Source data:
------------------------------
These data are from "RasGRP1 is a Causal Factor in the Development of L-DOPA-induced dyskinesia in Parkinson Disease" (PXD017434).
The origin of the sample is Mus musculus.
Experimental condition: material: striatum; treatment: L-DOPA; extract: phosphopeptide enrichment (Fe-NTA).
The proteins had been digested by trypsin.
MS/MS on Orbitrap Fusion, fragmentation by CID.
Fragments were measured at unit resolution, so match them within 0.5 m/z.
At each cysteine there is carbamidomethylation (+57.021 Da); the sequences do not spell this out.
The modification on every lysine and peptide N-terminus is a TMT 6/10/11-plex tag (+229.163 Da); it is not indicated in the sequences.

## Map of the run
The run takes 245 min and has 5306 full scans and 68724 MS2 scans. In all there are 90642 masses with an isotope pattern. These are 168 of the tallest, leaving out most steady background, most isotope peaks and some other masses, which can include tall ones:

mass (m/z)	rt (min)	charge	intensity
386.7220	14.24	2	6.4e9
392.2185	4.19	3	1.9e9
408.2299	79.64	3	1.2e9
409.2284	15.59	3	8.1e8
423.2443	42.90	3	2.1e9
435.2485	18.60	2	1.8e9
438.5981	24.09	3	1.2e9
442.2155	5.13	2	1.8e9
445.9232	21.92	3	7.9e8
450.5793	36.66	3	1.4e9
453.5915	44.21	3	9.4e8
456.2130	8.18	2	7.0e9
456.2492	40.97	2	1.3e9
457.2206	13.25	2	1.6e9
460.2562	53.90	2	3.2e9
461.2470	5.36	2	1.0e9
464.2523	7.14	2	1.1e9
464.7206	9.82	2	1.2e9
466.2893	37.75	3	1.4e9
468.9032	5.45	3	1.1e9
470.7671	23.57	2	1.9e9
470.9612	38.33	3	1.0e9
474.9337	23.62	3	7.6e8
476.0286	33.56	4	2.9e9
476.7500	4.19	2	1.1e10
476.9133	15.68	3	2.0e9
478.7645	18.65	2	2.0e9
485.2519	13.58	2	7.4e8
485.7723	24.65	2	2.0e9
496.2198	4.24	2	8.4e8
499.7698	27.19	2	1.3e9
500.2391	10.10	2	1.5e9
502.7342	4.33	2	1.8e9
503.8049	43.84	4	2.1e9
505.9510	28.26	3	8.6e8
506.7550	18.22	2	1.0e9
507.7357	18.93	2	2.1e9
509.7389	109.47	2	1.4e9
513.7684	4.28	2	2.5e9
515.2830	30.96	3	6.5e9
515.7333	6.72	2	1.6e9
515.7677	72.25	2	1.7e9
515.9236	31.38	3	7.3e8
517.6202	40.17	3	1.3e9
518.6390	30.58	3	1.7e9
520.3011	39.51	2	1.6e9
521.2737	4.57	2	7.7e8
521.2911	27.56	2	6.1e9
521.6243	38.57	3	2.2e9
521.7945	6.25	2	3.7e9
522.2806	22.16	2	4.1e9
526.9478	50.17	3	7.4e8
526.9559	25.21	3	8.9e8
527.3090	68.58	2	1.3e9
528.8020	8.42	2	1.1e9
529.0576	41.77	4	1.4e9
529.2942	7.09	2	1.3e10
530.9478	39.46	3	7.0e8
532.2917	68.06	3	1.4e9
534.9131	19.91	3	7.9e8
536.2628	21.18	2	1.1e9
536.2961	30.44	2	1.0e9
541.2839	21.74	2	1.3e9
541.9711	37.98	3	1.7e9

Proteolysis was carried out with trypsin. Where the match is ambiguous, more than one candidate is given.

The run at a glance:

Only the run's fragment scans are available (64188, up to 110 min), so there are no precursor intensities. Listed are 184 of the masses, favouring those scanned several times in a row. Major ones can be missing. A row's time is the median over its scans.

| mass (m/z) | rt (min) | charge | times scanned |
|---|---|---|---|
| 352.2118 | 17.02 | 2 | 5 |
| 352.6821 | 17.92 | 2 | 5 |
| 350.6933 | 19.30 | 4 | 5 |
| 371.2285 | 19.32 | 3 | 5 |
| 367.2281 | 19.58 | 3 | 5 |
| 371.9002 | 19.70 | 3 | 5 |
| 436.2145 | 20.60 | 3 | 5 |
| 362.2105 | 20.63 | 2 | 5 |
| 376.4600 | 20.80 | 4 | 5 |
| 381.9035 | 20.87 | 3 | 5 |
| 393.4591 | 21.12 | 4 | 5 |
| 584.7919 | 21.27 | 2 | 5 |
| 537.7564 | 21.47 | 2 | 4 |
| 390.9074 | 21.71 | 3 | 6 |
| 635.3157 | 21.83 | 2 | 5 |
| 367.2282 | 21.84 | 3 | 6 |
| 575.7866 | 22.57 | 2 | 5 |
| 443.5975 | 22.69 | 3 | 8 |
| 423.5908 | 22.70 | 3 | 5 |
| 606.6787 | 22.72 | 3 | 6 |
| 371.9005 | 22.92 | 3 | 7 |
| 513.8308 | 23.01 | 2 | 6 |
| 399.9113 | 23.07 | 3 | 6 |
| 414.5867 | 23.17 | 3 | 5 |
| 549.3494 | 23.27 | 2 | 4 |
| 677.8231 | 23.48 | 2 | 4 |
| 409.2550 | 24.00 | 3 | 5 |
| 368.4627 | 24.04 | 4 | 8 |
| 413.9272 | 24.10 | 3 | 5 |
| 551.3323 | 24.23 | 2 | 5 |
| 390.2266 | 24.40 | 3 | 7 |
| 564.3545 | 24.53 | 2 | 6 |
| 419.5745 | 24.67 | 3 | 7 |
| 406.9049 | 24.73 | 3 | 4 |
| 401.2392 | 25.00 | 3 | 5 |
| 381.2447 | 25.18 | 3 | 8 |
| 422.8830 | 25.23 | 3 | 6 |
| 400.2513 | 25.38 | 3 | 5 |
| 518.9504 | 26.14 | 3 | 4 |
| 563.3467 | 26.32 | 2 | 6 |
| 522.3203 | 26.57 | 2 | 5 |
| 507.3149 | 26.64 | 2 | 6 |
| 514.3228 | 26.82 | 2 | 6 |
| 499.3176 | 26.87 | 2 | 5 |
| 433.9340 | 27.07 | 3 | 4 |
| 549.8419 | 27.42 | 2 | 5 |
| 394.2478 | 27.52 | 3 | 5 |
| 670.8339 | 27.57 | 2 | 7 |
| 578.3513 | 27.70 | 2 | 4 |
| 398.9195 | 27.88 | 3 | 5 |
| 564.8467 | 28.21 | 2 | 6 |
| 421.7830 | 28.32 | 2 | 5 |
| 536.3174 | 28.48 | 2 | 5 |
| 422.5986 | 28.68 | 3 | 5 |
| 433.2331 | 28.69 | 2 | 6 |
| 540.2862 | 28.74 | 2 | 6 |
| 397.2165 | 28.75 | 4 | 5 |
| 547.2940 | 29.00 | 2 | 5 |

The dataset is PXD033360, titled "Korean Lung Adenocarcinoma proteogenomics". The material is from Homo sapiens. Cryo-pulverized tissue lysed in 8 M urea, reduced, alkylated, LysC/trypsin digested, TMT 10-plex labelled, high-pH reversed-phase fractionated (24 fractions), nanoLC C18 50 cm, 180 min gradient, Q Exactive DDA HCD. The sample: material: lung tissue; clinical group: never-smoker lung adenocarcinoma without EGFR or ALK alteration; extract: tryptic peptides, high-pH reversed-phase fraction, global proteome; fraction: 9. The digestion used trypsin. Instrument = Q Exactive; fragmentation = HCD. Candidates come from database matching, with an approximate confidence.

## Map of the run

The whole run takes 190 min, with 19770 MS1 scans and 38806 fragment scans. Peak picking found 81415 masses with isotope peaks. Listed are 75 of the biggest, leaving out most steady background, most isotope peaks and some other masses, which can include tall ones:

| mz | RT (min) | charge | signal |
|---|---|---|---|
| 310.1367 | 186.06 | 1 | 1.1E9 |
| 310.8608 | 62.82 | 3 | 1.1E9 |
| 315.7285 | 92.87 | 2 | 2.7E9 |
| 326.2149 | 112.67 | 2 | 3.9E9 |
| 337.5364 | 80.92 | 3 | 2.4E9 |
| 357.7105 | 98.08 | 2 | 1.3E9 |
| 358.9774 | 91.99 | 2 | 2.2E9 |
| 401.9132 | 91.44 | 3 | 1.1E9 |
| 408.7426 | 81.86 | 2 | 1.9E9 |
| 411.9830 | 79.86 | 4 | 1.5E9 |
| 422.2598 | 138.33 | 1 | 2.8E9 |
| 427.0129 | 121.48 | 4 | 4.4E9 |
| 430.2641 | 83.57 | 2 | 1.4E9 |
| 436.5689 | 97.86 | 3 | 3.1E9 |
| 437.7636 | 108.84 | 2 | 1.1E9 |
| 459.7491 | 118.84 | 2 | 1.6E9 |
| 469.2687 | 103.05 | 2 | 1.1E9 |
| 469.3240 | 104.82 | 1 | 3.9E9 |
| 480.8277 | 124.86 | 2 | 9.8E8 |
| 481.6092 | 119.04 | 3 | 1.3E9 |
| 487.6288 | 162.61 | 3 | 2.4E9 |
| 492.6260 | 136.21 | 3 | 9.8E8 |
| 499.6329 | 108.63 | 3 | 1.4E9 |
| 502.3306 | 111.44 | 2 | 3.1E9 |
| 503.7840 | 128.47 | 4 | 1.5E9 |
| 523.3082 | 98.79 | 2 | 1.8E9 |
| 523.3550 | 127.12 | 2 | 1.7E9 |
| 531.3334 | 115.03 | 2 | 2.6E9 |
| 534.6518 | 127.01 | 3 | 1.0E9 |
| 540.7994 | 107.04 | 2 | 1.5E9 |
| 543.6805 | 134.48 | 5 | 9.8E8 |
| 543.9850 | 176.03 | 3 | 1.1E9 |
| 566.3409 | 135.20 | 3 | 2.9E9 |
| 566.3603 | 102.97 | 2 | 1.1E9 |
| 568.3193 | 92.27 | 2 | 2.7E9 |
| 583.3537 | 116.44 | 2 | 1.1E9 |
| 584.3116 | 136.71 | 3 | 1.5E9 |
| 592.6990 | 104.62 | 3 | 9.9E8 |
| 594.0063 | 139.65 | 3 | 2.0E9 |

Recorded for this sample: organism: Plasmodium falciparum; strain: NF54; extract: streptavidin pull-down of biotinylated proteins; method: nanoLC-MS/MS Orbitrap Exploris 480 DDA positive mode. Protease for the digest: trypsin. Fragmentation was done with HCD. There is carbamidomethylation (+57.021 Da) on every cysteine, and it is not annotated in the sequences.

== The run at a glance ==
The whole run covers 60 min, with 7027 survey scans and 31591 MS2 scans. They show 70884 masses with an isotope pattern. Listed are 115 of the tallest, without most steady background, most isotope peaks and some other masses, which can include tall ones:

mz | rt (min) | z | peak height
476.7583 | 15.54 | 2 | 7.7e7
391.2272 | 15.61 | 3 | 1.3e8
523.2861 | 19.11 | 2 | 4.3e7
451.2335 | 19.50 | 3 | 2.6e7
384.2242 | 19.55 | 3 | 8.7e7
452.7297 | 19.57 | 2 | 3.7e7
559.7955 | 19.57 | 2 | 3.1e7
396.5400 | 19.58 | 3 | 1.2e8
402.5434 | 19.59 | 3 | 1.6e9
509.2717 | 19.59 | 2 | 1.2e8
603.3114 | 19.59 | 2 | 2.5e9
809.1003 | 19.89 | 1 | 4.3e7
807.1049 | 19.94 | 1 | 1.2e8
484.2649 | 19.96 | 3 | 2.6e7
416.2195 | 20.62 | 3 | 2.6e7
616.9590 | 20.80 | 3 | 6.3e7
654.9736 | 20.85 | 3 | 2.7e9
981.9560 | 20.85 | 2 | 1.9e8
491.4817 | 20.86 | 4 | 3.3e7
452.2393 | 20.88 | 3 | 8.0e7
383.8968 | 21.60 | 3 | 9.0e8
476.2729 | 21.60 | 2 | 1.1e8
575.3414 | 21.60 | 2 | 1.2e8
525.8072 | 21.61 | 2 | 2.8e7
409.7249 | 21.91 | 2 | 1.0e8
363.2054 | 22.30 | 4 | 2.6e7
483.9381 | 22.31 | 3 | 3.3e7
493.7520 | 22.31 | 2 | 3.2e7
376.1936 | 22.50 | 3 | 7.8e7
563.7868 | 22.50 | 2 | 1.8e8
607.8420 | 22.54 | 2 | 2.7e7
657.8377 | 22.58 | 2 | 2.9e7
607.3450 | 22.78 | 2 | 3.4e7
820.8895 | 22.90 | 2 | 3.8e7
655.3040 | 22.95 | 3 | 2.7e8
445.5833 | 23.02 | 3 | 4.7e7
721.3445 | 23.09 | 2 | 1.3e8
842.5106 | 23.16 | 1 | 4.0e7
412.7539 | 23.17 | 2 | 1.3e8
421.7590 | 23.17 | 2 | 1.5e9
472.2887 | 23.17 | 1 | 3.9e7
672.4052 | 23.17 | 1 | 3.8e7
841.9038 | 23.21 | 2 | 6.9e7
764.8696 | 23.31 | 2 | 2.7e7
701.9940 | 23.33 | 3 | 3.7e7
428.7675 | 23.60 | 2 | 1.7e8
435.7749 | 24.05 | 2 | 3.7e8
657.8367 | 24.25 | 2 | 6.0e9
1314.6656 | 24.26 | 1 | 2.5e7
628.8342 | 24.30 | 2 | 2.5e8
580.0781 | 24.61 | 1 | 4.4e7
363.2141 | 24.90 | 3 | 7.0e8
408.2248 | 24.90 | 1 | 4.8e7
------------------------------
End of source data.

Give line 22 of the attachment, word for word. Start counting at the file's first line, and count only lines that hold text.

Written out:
453.5915	44.21	3	9.4e8